TR coordinator adds teaching award to his collection
By Joshua Knopp/special assignments editor
Part one in a five-part series on winners of the Chancellor’s Award for Exemplary Teaching, an annual recognition of professors who impress and inspire their students.
John Hiser has a really nice office these days.
As coordinator of TCC’s respiratory care program, Hiser moved from a much smaller office on NE Campus to the brand new TREC when it opened last year along with nursing and the other allied health programs.
“The campus is great,” he said. “Brand new. Very, very nice, lots of new equipment, lots of room.”
The upgrade was a long time coming for Hiser, who has held his position with TCC since 1985. On NE, he had a respiratory care room and an office so small that every time he got a new book, he had to throw an old one away. On TREC, he has a respiratory care floor and a corner room with a window.
Walking into that office, one can’t help but notice the litany of awards that line it, including the 2012 Chancellor’s Award for Exemplary Teaching.
The award blends in with Hiser’s military awards and honors from a career in respiratory therapy that is still active. Hiser is a lifetime member and former president of both the Texas Society for Respiratory Care and the American Association for Respiratory Care and is an honorary member of the European Respiratory Care Association and the Japanese Respiratory Care Network.
The amount of progress Hiser is responsible for in respiratory care as a profession is humbling, especially when people realize he was also teaching the whole time. In Texas, he was president of the TRSC when it successfully lobbied for licensure in 1985 — the same year he got the job as respiratory care coordinator at TCC.
“Before licensure, someone could work without having gone to school and taking a competency exam, so licensure protects the patient,” he said. “You had a lot of on-the-job trained people who may or may not have had good training.”
Hiser signed his own license, and his signature is on the first 11,000 respiratory care licenses issued in Texas. He has held numerous positions in the TSRC and later the AARC, including president of that as well.
“Currently, I’m their international committee chair, and that takes me all over the world,” he said.
Hiser has made 24 international trips since 2004 as part of his position in which he coordinates exchange programs and helps set up respiratory care in other countries.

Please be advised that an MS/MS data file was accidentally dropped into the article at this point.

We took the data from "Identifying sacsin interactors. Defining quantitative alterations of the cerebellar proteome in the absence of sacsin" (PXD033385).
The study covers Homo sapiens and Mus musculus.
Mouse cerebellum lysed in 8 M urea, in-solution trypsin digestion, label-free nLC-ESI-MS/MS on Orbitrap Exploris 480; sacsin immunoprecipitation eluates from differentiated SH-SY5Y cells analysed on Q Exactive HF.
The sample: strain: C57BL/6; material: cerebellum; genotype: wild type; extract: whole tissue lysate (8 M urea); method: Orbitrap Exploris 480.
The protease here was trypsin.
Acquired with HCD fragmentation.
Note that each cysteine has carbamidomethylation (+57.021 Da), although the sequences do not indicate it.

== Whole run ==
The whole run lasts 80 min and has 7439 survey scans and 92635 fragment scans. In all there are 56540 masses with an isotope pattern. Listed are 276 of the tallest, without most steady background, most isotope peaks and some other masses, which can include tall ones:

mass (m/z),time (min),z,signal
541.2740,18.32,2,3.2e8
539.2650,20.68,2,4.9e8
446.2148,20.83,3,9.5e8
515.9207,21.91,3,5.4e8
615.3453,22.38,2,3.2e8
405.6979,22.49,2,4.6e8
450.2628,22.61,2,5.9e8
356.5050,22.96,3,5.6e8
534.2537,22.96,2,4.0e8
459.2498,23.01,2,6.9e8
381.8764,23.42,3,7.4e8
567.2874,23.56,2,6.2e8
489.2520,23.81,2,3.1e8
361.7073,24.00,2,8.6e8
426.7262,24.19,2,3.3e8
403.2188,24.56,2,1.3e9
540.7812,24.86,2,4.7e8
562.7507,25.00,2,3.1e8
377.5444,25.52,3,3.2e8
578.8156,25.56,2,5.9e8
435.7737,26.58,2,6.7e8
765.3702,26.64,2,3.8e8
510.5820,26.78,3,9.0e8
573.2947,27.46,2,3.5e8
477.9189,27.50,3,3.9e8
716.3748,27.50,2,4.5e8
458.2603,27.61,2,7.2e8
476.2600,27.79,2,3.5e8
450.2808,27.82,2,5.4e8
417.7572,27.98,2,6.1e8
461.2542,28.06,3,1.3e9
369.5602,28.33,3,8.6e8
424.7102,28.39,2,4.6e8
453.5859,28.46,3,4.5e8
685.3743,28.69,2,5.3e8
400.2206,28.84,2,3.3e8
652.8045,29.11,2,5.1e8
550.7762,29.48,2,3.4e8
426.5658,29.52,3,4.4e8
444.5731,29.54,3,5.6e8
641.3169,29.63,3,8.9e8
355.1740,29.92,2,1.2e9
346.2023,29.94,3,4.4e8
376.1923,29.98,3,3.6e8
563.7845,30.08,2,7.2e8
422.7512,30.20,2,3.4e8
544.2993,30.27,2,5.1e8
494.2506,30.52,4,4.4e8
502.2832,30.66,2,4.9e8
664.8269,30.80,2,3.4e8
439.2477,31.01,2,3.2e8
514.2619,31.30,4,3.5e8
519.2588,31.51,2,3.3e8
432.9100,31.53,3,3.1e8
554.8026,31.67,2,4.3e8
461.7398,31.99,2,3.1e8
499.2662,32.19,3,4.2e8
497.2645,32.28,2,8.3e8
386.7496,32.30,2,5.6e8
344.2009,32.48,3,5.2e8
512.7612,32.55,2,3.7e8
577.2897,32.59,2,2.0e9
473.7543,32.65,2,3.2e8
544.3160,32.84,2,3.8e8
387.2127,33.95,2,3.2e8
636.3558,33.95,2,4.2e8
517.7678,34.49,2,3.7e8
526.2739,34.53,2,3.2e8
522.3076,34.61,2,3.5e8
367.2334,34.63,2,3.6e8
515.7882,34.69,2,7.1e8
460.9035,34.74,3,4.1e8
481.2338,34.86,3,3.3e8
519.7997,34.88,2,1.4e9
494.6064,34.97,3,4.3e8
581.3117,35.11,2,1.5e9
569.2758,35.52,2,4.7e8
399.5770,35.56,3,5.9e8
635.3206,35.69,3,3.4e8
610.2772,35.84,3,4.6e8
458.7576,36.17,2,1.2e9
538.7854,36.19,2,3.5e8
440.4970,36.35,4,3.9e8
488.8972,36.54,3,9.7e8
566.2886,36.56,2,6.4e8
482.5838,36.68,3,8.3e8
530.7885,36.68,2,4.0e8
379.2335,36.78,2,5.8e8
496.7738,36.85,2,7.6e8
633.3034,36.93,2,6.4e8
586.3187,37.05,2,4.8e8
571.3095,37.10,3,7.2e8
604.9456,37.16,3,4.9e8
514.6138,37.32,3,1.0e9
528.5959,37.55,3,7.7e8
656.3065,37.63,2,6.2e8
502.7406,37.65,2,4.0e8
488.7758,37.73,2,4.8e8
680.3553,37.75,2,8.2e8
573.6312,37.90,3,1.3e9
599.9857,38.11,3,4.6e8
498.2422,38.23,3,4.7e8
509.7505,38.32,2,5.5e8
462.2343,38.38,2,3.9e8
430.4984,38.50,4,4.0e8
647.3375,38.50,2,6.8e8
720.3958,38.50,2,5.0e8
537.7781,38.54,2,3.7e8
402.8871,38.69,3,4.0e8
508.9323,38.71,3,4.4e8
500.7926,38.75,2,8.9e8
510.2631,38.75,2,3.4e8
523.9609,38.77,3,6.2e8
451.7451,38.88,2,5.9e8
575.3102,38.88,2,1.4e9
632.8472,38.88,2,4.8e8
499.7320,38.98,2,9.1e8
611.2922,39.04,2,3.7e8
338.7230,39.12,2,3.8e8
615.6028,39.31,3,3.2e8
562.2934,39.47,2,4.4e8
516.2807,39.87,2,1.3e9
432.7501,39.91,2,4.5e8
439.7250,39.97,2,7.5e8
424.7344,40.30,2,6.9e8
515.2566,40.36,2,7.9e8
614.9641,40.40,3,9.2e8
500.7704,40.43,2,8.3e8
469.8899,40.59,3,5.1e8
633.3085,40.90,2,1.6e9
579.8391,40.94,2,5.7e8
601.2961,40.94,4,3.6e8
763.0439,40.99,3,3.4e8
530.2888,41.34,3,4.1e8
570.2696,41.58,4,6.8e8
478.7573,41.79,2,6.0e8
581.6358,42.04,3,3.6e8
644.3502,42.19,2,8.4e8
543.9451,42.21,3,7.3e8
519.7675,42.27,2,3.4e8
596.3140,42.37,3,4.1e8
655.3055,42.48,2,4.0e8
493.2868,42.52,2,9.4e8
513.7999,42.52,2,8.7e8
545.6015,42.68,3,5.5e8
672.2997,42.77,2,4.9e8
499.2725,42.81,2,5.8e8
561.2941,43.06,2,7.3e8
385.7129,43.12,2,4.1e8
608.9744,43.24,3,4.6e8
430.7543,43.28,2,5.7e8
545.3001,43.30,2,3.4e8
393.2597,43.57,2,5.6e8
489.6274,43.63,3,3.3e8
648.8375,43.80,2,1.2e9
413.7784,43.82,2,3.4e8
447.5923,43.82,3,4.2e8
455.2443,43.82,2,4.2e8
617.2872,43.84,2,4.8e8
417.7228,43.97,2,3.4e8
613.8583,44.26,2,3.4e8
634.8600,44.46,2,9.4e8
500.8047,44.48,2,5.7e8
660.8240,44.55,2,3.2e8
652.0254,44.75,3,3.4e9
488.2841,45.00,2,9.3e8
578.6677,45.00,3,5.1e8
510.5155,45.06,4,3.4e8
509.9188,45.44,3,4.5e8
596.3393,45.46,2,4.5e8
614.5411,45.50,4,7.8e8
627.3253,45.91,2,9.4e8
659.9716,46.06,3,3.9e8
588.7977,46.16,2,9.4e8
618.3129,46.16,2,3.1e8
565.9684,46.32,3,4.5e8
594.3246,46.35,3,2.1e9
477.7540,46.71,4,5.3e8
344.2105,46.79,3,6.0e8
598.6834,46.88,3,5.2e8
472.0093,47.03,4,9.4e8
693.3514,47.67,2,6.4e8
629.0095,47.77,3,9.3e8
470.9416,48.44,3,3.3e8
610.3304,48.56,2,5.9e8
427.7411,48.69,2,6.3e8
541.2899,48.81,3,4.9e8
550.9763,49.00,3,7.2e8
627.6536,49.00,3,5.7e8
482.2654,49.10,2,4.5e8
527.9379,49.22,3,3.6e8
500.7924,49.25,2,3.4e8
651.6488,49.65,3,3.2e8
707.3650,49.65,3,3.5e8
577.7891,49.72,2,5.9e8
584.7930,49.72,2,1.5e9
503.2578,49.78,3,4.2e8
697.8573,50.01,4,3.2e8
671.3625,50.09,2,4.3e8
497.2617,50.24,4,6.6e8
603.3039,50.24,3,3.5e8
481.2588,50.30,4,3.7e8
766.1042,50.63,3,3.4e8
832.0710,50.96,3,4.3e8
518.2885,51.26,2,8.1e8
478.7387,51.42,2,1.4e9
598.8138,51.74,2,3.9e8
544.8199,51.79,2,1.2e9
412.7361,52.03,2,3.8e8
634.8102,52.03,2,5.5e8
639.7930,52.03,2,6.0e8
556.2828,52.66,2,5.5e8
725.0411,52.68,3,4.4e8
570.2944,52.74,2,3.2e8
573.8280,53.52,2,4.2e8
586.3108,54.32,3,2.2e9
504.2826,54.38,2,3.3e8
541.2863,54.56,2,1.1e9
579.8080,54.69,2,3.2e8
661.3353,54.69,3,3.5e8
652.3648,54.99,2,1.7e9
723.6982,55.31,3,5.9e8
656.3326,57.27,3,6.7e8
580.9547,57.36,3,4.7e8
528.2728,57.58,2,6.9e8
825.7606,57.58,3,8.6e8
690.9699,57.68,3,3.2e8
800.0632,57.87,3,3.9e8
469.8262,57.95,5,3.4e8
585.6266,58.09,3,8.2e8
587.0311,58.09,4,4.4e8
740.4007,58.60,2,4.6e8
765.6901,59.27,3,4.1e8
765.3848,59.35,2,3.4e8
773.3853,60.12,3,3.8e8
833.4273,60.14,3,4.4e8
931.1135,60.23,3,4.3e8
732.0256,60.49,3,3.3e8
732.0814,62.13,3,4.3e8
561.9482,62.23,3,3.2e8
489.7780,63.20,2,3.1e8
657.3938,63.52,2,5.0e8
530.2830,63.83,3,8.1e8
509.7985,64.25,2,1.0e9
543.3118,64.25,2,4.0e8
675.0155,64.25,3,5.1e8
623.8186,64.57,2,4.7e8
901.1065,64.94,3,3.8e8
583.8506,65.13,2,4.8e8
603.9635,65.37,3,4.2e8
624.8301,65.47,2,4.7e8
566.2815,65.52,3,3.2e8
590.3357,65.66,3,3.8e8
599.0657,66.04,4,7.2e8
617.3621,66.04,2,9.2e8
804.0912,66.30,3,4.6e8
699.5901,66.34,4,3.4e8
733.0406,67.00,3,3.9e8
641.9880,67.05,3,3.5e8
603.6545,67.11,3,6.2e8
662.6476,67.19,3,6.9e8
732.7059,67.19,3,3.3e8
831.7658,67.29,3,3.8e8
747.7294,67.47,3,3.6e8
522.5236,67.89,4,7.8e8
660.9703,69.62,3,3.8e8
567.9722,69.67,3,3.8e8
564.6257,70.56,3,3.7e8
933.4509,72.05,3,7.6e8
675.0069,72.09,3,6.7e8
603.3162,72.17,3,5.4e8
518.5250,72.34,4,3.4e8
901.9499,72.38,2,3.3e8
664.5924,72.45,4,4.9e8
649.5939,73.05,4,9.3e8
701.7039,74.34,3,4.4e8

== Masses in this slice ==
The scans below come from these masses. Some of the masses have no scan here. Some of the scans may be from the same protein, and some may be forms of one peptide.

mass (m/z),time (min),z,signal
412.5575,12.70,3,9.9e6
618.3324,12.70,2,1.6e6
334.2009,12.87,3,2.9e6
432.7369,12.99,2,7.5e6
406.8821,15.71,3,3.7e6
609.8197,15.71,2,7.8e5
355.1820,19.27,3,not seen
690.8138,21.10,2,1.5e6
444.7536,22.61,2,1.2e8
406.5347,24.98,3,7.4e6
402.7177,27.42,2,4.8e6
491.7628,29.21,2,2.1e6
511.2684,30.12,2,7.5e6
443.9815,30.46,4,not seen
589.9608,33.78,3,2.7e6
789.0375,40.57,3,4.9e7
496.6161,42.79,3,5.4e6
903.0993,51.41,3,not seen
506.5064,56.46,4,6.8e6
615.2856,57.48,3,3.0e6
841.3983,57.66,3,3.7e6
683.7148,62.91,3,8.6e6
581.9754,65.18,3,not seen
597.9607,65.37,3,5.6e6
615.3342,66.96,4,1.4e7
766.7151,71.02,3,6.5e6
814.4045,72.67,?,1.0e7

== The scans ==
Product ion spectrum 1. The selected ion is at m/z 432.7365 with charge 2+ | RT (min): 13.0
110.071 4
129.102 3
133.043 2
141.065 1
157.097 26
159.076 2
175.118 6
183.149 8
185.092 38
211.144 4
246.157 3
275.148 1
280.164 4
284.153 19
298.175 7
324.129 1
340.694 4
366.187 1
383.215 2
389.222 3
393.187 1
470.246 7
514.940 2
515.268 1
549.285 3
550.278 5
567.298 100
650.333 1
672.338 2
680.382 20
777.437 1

Though he’s made a career out of it, Hiser didn’t always want to be a respiratory care therapist.
“I went to TCC straight out of high school when it opened in 1967,” he recalled. “I was going to major in accounting, but I ran out of money. I joined the military because I knew if I didn’t join, they’d draft me.”
Hiser spent six years as a Navy corpsman, serving two years in stateside hospitals, two years on a destroyer escort off the coast of Vietnam and two years inactive.
“We picked up downed pilots and bombed North Vietnam,” he said. “There was myself and one other corpsman, and we were responsible for the health and well-being of 250 men.”
Hiser was farther away from Vietnam’s most commonly known battlefields, but he was still in a war zone.
“We weren’t on land, so we weren’t in as much danger as the land
troops, but they still shot at us,” he said. “Any time you’re on a
ship, you’re in a danger zone.”
It was as a corpsman that Hiser was first trained as a respiratory therapist. When he returned to Fort Worth, he became a member of the second graduating class in TCC’s respiratory care program — the same program he now heads.
Hiser thinks of himself as both a teacher and a medical professional.
“I enjoy teaching. I like it when they [students] understand a difficult concept,
when they get it,” he said. “I’m a respiratory therapist. I still get
to the hospital and take care of patients. I get the best of both
According to Sam Giordano, executive director and CEO of the AARC, even if Hiser didn’t do work for respiratory care nationally, he would still serve the profession by sending out talented graduates.
“Mr. Hiser is first and foremost a teacher,” Giordano said in an email recommending Hiser for the Chancellor’s Award. “I have observed all too few health care professionals who provide a commitment necessary to continue creation of qualified respiratory therapists year-in and year-out.”
Respiratory care student Lashanna West confirmed Hiser’s excellence as a teacher, citing his constant willingness to be there to answer questions for students.
“He’s a very friendly guy, very, very intelligent,” she said. “We call him Mr. Respiratory.”
One more hat that Hiser wears, according to TR Campus president Tahita Fulkerson, is that of a leader.
Fulkerson remembers the meeting she held with Hiser and the other allied health directors that determined their movement to TREC. In her letter recommending him for the award, Fulkerson said it was Hiser’s influence that allowed his companions to go to the new campus.
“’I’ll come if I can have a corner room with a window,’” Fulkerson
recalls him saying. “His remark brought laughter and applause and I
honestly believe a willingness of others in the room to collaborate
on the move.”
Sitting in his new office, a corner room with a window, Hiser said 39 years after graduating, he still has more he can give.
“I’m not ready to retire,” he said. “I’m going to keep doing it as long as I enjoy it. Moving here and getting a complete floor, getting a classroom and a lab, sitting here on the top floor looking out the window at the river — that’s hard to leave.”